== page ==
I started writing this on Thursday night over the Gulf of Guinea in the Southern Atlantic, just below the Bulge of Africa, and have now adjusted all verbs to the past tense. The South African Airways A340-600 was flying on a south-easterly course off the coast of Angola. Our cruising altitude was a notch above 39,000 feet, our airspeed a little below that of sound, we had traveled almost 10,000 km and 1,100 km remained.  We were rushing through the night and stealing time as the morning hurried to meet us head on.  We would probably make landfall somewhere along the Namibian coastline and when finally landing in Johannesburg,  we would have been aboard the plane for fifteen hours.

Our ocean crossing so far had been smooth.  A light chop was now greeting us closer to the continent.  The gigantic mass of Africa, not content with stirring trouble into the hearts of men, also likes firing up the skies and reminding a traveler of its troubled upbringing. But the forecast had improved and, a sure sign of the approaching southern hemisphere winter, the flight finished as gently as it had begun. With a two hour layover in Johannesburg, we then spent a couple more hours en route to Cape Town, our ATC clearance at first delayed by coastal fog but arriving home in due time for afternoon Champagne in the garden.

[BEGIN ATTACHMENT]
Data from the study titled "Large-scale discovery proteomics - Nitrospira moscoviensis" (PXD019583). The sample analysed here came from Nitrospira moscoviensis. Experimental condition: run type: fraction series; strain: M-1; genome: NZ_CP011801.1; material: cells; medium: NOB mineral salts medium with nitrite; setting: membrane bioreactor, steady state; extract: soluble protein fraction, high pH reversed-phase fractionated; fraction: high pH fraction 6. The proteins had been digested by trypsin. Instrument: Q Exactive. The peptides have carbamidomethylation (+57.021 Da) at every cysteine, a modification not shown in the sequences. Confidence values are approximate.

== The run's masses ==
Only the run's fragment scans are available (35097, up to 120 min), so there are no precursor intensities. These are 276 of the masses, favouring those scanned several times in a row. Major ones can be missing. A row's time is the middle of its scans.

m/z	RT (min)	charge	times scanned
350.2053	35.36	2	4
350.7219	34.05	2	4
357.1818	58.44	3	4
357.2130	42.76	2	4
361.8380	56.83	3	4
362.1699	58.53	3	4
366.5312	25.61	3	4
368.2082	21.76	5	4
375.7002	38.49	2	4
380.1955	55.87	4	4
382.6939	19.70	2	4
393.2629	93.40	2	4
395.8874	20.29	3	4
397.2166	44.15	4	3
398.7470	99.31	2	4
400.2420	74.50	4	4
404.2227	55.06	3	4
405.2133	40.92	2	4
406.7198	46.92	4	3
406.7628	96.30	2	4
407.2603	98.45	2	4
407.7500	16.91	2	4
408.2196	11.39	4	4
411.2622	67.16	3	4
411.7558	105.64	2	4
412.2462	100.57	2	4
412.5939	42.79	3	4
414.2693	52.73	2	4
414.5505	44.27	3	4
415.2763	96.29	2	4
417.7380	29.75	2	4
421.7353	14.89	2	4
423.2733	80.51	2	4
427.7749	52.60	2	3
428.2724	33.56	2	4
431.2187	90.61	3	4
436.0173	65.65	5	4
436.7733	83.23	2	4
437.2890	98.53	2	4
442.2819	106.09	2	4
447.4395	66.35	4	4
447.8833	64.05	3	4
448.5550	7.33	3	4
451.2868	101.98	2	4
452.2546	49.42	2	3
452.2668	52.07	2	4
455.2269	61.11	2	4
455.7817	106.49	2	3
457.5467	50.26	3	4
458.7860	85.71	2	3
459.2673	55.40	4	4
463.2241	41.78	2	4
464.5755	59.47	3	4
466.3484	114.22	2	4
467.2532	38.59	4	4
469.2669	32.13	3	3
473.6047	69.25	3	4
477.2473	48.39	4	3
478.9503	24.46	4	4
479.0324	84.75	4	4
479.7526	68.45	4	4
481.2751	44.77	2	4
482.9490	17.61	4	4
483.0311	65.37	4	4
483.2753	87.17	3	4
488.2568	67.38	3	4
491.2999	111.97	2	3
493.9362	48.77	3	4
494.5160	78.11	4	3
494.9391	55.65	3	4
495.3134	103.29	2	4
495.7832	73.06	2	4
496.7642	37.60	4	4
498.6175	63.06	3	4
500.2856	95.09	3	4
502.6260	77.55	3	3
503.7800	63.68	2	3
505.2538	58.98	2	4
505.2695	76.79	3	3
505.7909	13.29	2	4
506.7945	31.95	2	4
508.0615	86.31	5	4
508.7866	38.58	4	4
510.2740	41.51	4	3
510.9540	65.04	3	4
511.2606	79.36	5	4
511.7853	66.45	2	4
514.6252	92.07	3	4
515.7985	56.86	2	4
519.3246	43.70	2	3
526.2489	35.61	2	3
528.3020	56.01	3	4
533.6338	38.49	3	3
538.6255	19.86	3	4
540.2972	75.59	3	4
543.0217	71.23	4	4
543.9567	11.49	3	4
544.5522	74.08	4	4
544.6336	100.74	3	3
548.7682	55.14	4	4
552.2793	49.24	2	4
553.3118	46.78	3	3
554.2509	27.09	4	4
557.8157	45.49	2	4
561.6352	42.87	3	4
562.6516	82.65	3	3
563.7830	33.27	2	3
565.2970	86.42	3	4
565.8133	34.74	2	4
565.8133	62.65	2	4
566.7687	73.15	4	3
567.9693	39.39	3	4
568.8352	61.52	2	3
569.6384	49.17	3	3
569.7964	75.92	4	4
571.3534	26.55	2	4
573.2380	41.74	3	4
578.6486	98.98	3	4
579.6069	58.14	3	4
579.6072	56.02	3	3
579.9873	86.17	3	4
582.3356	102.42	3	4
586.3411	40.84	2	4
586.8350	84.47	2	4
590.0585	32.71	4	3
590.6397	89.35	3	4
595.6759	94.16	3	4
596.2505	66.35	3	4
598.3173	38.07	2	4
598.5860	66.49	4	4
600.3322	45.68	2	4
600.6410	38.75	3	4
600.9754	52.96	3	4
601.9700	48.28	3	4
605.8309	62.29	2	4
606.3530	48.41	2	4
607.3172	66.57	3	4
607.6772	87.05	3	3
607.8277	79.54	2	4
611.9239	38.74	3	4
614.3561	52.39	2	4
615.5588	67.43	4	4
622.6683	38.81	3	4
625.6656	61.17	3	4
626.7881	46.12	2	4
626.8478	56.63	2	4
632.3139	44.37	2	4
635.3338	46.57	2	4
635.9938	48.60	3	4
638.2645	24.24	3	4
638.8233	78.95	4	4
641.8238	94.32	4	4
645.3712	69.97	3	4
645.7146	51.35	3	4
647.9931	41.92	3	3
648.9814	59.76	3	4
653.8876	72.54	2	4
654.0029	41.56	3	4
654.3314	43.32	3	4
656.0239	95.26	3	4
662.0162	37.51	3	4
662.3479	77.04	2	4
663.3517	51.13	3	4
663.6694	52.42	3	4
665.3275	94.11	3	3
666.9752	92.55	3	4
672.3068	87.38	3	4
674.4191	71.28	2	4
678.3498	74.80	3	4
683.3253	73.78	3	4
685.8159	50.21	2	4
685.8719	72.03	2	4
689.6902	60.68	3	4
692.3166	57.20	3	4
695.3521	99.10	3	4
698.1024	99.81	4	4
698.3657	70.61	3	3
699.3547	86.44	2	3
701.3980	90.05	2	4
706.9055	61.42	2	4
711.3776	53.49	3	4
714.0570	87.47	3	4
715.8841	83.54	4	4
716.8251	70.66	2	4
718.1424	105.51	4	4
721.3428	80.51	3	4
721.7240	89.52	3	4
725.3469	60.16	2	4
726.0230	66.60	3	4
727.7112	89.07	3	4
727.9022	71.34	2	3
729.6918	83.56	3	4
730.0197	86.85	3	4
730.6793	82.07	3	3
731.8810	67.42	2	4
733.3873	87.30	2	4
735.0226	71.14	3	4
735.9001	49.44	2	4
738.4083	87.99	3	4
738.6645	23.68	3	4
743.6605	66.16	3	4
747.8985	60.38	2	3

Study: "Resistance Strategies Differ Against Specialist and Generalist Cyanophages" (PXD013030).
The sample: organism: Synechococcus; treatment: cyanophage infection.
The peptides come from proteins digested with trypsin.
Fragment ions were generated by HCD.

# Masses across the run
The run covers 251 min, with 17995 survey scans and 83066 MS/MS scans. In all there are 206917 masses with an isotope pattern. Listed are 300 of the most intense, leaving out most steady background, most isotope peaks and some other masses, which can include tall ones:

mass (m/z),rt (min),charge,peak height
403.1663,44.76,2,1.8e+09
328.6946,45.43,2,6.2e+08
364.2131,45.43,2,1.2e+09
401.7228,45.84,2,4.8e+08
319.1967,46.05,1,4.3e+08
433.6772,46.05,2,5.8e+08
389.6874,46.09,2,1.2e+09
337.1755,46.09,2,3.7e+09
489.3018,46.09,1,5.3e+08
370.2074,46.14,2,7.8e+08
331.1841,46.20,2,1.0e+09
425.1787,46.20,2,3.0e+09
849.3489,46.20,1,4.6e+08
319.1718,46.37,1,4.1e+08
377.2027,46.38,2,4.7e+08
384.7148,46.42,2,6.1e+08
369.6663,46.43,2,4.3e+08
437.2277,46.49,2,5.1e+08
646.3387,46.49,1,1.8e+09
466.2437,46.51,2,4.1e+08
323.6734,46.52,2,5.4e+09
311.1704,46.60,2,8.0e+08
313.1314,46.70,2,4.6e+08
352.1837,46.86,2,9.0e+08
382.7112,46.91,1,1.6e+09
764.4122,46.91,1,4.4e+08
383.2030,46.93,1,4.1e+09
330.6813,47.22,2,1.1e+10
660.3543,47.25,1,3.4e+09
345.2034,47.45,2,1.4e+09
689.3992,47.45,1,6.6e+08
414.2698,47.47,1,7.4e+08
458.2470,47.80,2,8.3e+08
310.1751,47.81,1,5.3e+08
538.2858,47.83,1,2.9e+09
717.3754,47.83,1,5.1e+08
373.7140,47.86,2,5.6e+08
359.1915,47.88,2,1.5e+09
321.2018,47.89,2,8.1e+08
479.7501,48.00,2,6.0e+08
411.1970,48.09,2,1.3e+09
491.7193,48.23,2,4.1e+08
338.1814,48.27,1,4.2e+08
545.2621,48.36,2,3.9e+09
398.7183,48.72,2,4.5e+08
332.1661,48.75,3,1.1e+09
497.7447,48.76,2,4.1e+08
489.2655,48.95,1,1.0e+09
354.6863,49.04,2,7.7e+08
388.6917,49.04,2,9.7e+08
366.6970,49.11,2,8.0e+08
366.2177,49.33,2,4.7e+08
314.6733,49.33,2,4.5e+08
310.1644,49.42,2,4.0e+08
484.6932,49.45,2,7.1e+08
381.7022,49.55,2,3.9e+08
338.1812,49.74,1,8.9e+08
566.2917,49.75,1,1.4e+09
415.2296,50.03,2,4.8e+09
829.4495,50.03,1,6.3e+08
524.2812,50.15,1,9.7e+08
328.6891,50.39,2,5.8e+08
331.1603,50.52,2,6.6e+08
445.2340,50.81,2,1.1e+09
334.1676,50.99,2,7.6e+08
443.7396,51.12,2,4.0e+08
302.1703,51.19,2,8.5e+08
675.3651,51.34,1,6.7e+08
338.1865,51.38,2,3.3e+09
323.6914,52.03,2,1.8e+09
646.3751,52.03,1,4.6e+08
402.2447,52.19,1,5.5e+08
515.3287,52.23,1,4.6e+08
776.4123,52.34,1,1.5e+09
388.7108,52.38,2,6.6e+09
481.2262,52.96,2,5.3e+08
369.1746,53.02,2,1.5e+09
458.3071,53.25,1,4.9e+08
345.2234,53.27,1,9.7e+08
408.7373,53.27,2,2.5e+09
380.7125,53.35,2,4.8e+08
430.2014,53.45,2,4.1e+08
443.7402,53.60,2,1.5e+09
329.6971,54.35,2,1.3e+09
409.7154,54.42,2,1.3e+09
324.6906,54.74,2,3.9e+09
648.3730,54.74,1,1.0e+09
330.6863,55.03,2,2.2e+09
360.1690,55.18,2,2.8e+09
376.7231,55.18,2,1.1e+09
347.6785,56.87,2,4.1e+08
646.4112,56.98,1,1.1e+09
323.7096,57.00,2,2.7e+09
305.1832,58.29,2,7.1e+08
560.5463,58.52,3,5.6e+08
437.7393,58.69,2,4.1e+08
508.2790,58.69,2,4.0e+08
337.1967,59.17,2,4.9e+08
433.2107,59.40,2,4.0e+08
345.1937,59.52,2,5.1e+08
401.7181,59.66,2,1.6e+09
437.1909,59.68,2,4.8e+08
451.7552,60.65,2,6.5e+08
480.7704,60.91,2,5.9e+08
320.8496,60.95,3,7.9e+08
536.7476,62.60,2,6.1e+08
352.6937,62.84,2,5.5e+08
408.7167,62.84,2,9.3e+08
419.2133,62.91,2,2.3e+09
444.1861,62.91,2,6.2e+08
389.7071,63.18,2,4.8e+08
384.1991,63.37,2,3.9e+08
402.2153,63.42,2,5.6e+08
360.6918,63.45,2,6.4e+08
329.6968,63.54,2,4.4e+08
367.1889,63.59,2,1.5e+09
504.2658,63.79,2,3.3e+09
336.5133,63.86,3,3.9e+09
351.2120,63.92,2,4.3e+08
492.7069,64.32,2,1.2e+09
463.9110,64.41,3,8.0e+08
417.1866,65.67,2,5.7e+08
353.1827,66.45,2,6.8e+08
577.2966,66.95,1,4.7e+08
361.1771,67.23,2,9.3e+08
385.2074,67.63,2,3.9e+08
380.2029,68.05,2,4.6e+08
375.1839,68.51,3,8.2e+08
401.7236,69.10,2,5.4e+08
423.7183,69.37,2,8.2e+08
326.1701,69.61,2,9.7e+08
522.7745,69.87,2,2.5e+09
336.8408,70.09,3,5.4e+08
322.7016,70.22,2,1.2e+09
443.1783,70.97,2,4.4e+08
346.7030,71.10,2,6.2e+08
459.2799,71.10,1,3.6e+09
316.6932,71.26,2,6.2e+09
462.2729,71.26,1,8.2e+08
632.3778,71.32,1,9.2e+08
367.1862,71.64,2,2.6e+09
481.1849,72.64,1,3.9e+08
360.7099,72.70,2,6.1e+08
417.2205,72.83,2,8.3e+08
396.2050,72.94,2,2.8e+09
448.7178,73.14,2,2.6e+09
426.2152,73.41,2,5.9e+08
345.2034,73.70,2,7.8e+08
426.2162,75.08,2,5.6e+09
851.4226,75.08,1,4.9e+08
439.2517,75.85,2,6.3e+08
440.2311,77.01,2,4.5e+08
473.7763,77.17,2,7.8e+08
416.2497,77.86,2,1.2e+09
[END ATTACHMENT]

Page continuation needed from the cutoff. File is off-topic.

The Constantia greenbelt in its fall livery

It has now been two days since we got home. Bubbly flowed again yesterday at lunch under the now bronze-like plane tree and we marveled at the subdued but unmistakable appearance of Autumn, a season I had never before experienced in the Western Cape. We went for chilly walks on the green belt and found eight chameleons already. Then we slept like babies, in a silence like only the Old World still manages to yield them.

Constantia flowers, Marie will ID

With the change of seasons has come cold air, and the tall poplars have thinned. Nights are fresh and even though it hasn’t rained much in the last few weeks, it is predicted that rain will now play a leading role in our days and nights. Long, slow, soft and patient, the downpours remind me of Vancouver’s winter months. A fire has been lit in the fireplace at night and sweaters are welcome. People are wearing tuques on the street. Selina came home with an actual coat. How I wish South Africans could experience a combination of this weather and Christmas. I think it would somehow all make much more sense.

Tonight Marie and I went for  late drive along the coast. It was foggy and wet, but I was longing for ocean spray. In a week, we will be cranking up my GPS, packing up the Landcruiser and heading north to the Kruger. In the meantime, I intend to eat as much boerewors as possible. One must have priorities.